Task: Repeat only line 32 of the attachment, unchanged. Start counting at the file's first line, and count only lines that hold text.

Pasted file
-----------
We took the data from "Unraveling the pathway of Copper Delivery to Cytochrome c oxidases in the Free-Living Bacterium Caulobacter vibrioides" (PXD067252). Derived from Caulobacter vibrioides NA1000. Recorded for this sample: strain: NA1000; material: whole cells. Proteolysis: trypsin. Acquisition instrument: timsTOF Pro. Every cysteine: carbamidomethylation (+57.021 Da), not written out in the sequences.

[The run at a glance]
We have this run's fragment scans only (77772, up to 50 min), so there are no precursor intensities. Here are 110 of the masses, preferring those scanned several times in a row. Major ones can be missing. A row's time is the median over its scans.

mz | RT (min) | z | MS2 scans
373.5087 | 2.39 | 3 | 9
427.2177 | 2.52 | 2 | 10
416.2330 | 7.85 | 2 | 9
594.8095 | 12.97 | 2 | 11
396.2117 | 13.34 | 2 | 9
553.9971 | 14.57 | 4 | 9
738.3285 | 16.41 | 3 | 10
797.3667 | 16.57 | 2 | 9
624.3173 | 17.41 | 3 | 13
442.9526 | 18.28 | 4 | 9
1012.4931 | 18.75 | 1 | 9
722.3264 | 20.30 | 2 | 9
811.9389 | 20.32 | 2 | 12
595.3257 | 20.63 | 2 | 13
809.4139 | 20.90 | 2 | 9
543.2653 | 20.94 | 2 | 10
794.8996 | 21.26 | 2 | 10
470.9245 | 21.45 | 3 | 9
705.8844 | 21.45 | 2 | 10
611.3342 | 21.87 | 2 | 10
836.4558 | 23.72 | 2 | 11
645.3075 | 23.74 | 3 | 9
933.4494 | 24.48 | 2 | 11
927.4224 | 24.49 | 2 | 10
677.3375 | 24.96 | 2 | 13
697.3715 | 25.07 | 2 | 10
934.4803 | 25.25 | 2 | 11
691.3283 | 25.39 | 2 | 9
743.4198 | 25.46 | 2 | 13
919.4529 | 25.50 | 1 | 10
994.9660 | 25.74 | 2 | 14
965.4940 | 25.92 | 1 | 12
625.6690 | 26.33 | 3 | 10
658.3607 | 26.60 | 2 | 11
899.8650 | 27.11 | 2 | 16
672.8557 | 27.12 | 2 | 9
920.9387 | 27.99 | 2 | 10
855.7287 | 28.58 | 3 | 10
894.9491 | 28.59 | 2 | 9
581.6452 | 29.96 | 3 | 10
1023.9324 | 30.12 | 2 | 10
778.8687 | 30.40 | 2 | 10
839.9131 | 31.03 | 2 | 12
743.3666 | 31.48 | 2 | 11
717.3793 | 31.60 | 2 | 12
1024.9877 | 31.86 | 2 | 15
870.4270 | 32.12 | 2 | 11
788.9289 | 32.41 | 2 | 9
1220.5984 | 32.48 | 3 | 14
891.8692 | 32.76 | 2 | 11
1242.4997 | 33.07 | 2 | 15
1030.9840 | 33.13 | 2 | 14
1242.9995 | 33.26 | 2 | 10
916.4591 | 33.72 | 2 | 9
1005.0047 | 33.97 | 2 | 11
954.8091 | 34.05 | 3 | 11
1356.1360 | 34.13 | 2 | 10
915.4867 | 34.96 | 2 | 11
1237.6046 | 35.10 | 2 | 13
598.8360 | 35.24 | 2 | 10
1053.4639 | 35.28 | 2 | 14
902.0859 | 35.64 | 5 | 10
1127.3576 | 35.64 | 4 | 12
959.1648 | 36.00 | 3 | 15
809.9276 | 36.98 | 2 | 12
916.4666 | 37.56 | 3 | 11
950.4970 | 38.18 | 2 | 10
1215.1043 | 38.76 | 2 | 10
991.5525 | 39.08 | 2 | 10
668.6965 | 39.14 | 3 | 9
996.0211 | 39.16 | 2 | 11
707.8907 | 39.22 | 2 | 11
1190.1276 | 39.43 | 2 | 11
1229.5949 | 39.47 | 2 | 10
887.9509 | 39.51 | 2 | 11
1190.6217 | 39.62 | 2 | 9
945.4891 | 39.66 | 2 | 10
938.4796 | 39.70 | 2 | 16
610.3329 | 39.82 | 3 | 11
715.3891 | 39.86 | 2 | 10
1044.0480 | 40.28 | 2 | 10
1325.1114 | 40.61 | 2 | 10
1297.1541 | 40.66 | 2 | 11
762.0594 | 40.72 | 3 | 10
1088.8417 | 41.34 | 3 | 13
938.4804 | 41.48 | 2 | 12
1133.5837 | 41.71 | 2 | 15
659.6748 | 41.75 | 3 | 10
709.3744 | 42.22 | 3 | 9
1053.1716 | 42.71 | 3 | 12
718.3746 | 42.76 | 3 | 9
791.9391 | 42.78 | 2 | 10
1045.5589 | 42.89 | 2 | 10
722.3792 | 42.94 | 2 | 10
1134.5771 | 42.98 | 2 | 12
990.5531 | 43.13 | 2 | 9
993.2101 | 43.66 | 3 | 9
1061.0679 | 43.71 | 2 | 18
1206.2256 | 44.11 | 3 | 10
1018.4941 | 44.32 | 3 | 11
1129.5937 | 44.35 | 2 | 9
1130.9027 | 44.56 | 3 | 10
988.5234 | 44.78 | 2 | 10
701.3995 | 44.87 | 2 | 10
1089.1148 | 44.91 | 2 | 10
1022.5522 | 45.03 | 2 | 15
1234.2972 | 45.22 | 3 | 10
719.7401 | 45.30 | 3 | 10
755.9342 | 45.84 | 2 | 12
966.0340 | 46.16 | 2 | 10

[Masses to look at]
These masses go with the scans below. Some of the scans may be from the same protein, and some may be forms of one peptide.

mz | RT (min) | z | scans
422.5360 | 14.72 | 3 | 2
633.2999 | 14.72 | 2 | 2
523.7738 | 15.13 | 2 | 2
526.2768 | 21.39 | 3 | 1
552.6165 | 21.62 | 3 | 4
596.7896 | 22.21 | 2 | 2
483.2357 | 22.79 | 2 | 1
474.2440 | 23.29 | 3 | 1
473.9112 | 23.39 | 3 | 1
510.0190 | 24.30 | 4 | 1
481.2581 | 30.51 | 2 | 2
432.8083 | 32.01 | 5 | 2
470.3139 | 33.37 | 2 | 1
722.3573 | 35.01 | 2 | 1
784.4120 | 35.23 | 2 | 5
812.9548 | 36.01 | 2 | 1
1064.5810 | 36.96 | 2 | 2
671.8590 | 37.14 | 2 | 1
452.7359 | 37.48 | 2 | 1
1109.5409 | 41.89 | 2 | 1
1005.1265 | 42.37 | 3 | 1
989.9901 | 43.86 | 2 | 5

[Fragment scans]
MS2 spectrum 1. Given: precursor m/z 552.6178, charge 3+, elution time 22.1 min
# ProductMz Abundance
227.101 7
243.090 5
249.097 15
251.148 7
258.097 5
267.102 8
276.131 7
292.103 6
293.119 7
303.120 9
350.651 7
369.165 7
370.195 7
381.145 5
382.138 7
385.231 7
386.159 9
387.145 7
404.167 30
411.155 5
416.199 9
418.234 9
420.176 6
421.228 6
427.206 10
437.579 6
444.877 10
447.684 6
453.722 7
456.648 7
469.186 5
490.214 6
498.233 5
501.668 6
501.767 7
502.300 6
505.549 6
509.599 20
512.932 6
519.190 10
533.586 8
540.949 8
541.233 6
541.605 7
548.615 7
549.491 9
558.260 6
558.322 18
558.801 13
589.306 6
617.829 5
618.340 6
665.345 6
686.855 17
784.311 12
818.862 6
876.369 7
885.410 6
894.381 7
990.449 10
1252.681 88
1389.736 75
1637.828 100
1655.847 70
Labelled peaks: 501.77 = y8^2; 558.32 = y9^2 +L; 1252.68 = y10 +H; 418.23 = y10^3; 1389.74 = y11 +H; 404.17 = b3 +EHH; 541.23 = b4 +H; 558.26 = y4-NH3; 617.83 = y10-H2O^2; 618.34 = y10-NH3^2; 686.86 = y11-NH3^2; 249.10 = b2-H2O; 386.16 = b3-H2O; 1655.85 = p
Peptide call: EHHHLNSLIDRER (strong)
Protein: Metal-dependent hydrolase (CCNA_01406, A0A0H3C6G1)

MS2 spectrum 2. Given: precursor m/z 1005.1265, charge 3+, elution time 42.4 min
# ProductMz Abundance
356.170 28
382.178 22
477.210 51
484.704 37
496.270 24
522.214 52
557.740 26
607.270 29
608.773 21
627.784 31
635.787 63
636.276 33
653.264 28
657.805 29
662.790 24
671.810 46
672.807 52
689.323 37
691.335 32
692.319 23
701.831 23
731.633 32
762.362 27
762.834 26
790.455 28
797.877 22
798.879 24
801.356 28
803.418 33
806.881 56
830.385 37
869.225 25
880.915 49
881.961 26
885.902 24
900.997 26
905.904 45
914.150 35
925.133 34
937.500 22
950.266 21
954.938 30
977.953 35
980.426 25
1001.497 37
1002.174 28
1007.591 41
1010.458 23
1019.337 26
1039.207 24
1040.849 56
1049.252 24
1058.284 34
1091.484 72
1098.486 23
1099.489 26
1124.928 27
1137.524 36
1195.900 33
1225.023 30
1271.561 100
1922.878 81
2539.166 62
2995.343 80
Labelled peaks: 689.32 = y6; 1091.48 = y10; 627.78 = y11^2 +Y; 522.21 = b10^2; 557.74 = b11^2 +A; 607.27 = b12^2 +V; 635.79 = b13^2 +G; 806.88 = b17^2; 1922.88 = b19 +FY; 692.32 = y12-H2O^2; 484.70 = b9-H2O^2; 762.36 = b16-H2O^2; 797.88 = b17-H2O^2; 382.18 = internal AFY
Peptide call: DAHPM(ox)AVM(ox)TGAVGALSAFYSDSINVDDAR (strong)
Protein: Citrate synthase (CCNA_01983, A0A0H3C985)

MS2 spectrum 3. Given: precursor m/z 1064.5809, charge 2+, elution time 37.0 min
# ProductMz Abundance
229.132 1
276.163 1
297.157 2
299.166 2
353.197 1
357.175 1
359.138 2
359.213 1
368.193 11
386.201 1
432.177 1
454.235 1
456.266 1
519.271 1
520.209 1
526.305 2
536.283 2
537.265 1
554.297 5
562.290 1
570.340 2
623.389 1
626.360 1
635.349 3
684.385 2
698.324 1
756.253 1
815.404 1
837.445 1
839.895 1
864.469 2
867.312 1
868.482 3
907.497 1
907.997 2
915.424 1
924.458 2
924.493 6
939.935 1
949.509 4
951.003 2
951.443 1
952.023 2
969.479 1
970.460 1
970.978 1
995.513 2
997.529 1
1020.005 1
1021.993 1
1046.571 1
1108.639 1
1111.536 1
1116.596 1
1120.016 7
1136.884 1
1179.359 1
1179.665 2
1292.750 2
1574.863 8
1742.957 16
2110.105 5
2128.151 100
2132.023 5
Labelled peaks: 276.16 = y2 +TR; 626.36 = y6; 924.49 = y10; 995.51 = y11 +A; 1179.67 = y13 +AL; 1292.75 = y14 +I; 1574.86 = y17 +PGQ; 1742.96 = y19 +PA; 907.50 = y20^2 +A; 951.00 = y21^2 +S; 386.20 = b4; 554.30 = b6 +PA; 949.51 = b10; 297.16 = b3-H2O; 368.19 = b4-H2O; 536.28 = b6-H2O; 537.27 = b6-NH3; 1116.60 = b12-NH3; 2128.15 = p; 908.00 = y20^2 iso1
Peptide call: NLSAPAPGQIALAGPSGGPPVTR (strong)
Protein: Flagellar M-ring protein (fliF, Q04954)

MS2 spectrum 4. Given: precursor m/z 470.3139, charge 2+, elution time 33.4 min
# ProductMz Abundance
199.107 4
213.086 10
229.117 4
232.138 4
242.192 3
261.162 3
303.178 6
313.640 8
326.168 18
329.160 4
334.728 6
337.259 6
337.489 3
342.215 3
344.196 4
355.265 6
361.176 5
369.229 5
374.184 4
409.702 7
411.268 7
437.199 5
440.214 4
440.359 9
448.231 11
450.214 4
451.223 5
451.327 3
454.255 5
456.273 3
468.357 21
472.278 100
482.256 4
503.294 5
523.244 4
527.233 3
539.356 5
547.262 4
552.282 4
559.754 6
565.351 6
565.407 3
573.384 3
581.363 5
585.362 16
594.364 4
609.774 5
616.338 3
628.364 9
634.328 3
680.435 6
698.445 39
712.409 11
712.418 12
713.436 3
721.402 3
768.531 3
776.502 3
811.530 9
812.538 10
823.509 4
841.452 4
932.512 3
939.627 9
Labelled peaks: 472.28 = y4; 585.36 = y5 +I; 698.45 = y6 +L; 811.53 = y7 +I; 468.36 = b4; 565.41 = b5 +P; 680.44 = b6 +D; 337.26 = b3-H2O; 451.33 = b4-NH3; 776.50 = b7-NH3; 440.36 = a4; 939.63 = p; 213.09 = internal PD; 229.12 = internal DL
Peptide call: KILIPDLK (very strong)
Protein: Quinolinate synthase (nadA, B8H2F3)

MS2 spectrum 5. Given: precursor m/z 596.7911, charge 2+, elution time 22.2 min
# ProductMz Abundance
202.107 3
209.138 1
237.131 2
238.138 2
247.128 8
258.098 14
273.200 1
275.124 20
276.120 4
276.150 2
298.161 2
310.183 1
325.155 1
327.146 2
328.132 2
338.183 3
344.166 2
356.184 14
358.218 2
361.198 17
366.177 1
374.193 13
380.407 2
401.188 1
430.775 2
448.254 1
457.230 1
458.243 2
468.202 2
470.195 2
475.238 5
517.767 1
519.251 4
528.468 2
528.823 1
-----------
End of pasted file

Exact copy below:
691.3283 | 25.39 | 2 | 9